The present invention relies on a low pitch ratio impeller 2 to rotate with a relatively high angular velocity causing a relatively low axial velocity of the liquid. The impeller 40 may include one or more blades 42 disposed about a central shaft 41. The blades 42 may have a pitch ration of less than 1:1, for example, the impeller 40 may have a pitch ration from about 0.05:1 to about 0.8:1. For example, the blades 42 may have a pitch ratio from about 0.2:1 to about 0.4:1. For example, the impeller may have a pitch ratio from about 0.3:1. If multiple blades 42 are used the blades 42 can comprise multiple pitch ratios. In one embodiment of the invention the diameter of the impeller is greater than the axial length of the impeller, and the impeller includes at least one blade extending at least 30 degrees around an axis of rotation of the impeller. For example, the blade extends at least 60 or 90 degrees around the axis of rotation. The blade may extend at least 180 or 360 degrees around the axis on certain embodiments. The relatively high angular velocity of the blades 42 creates both a drag and liquid gas shear due to the differences in speed of the liquid and gas introduced to the liquid.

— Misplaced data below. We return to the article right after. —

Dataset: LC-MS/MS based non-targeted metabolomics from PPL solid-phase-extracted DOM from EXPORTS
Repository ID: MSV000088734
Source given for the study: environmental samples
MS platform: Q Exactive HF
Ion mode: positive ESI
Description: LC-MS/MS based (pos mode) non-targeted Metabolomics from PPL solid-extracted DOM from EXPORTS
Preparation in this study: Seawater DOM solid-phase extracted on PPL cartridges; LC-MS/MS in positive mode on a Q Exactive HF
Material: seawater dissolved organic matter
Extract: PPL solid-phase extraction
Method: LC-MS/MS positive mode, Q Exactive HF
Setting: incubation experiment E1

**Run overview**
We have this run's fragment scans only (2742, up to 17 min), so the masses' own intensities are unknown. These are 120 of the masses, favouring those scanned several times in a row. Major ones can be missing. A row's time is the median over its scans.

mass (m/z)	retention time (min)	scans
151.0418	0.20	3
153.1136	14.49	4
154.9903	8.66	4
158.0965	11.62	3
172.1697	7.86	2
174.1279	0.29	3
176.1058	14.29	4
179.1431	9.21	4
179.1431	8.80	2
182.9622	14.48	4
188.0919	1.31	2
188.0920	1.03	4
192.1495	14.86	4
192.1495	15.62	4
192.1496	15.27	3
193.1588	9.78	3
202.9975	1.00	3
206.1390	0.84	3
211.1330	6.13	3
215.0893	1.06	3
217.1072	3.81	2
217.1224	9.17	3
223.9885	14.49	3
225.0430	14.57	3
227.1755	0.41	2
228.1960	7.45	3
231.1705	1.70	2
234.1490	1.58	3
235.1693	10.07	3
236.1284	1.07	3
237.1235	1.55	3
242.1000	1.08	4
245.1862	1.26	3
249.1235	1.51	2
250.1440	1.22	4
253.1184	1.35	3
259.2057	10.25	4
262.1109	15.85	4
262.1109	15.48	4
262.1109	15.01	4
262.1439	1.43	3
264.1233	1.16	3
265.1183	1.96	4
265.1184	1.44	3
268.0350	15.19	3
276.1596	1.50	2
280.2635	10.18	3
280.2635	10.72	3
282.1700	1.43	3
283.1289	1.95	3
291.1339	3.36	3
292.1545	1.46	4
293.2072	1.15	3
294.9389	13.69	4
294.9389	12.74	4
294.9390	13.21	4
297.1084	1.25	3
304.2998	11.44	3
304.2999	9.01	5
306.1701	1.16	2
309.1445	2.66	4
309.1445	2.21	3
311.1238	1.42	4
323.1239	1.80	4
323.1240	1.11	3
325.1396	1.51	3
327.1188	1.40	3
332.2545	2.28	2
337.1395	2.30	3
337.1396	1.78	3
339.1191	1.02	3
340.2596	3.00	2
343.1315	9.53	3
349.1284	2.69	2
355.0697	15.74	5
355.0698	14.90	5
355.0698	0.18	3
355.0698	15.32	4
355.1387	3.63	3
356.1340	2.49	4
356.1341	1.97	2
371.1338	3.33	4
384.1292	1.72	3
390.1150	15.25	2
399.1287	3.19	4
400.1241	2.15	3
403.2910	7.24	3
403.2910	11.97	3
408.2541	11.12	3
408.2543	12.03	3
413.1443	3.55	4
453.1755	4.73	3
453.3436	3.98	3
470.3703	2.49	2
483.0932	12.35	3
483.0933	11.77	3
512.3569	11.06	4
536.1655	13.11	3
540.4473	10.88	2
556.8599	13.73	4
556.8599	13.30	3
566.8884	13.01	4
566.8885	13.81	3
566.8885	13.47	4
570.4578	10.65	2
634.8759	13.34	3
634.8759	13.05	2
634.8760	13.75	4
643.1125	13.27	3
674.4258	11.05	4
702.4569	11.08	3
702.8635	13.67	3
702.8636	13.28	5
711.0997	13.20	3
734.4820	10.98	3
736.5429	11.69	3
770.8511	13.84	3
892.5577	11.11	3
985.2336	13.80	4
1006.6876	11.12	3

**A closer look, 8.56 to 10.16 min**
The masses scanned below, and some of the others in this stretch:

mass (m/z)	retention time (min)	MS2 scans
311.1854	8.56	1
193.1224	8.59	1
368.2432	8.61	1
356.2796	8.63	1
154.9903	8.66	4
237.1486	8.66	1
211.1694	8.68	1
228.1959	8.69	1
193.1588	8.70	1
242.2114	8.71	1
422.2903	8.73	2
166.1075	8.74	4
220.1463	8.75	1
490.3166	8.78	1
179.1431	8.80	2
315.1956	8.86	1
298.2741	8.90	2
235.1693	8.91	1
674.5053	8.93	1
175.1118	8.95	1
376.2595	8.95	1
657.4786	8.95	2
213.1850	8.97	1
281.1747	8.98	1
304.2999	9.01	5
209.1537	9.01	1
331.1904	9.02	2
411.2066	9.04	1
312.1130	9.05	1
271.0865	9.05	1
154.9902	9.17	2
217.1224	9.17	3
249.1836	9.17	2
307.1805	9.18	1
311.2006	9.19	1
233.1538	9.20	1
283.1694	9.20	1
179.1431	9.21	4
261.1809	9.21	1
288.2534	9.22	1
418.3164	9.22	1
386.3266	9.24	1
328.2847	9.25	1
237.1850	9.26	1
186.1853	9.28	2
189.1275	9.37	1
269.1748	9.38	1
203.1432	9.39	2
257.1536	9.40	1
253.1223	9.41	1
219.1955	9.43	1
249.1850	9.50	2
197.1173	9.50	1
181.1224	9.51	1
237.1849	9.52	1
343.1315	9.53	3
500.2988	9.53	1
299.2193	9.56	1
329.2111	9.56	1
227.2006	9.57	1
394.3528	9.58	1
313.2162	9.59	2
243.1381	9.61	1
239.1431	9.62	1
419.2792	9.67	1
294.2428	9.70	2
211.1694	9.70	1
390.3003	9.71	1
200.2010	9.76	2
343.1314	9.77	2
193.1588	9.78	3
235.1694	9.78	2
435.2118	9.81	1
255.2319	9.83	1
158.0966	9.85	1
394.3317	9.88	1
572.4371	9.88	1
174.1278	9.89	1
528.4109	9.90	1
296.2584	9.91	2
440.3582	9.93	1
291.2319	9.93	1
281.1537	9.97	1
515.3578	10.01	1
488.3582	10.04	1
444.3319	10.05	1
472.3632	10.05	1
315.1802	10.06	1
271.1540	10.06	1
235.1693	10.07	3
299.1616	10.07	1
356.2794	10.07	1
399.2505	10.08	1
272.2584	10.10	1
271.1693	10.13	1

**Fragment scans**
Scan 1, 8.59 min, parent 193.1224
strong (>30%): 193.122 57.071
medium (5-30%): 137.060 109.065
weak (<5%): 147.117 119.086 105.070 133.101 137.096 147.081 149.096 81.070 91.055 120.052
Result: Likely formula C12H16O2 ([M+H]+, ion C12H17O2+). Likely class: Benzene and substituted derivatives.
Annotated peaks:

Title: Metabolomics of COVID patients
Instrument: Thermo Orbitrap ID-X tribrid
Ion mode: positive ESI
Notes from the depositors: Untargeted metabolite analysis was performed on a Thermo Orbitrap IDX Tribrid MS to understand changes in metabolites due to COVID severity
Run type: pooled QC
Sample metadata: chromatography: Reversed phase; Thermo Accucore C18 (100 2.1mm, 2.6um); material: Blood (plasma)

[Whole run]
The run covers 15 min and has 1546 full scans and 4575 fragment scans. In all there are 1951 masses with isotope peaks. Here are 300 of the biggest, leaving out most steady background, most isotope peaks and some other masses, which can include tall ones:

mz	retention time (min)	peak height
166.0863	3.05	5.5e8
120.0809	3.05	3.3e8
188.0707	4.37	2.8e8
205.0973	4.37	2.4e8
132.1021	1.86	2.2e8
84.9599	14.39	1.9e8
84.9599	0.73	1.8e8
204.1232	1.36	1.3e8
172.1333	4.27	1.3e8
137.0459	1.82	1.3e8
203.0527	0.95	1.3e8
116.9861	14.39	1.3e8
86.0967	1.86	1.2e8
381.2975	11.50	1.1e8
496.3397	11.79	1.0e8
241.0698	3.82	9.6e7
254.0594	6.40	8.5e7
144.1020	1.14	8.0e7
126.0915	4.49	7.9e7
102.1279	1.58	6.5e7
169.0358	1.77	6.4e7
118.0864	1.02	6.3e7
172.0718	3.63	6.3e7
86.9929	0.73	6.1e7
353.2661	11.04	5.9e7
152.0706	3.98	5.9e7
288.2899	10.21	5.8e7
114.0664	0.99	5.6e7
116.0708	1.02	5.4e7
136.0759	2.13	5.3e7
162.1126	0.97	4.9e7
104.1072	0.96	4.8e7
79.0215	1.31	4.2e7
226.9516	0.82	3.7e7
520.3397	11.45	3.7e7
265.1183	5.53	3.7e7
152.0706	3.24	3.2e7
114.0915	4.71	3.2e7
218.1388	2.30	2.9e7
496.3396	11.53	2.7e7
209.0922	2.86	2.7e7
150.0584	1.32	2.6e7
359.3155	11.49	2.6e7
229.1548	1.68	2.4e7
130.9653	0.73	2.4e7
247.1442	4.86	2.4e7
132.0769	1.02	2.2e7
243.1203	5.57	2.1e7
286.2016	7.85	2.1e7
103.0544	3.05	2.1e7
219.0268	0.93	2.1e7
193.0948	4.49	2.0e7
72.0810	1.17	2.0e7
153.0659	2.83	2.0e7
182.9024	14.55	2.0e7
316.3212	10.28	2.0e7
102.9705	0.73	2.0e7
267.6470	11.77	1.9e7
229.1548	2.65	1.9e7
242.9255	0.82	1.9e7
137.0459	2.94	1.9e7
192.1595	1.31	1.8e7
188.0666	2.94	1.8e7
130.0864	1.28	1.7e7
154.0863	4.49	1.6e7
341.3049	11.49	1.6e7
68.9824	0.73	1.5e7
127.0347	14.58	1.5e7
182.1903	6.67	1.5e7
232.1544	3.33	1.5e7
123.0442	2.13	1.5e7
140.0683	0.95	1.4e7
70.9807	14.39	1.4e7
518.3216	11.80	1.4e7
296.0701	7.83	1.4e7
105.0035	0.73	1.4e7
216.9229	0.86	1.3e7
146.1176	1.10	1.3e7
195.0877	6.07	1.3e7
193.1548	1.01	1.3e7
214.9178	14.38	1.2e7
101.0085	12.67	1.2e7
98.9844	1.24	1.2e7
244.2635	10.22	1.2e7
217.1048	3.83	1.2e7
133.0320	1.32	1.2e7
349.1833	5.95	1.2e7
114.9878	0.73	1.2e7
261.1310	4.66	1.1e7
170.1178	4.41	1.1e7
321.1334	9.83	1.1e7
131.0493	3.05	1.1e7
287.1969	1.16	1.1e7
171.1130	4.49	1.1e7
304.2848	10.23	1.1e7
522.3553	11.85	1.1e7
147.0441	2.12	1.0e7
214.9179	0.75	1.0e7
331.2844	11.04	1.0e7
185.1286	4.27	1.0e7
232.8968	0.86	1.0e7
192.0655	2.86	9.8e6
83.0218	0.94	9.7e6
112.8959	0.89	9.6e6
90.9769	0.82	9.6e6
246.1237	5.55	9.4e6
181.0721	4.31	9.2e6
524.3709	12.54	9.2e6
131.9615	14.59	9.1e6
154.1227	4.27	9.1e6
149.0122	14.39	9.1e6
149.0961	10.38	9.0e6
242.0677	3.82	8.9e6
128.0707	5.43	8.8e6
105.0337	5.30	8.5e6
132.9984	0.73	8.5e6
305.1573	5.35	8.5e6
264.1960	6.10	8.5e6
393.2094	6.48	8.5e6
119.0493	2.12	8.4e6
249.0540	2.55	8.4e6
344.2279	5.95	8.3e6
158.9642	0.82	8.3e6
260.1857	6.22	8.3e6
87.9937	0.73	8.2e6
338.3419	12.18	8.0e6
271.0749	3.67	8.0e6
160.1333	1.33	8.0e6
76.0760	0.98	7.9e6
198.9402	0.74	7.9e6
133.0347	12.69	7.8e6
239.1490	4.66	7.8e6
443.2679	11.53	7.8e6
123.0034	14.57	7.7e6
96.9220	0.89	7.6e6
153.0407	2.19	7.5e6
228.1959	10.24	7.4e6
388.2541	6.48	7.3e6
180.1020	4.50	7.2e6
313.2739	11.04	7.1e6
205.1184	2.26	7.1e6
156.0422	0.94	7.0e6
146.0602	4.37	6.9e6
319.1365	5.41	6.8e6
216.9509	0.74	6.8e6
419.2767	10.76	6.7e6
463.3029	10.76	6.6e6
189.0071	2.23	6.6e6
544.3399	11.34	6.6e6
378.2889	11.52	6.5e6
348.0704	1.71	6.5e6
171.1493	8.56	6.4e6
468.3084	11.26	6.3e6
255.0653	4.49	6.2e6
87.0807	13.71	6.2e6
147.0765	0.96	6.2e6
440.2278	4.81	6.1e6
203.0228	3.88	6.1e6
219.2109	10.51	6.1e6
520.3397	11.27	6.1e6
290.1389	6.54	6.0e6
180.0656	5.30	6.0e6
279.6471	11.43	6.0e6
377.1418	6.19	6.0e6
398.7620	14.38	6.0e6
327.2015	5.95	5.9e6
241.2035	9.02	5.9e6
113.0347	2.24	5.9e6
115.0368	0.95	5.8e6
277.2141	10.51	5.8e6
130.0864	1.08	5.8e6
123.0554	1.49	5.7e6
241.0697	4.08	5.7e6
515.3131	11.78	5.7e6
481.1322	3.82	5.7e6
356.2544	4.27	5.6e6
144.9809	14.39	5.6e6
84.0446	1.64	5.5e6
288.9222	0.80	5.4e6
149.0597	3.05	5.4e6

In one embodiment gas is introduced to an area just above blades 42 by way of gas conduit 50 shown in FIG. 1. Gas conduit 50 is a conduit spanning from a location above the surface of the liquid to a point just above the impellers 40. Impellers 40 are designed to thrust a volume of liquid 70 in a downward direction or axially along the impellers shaft 41. This action creates a low pressure area above the blades 42 which in turn draws gas through gas conduit 50 and into the liquid 70 where it is subsequently sheared and mixed by impeller 40.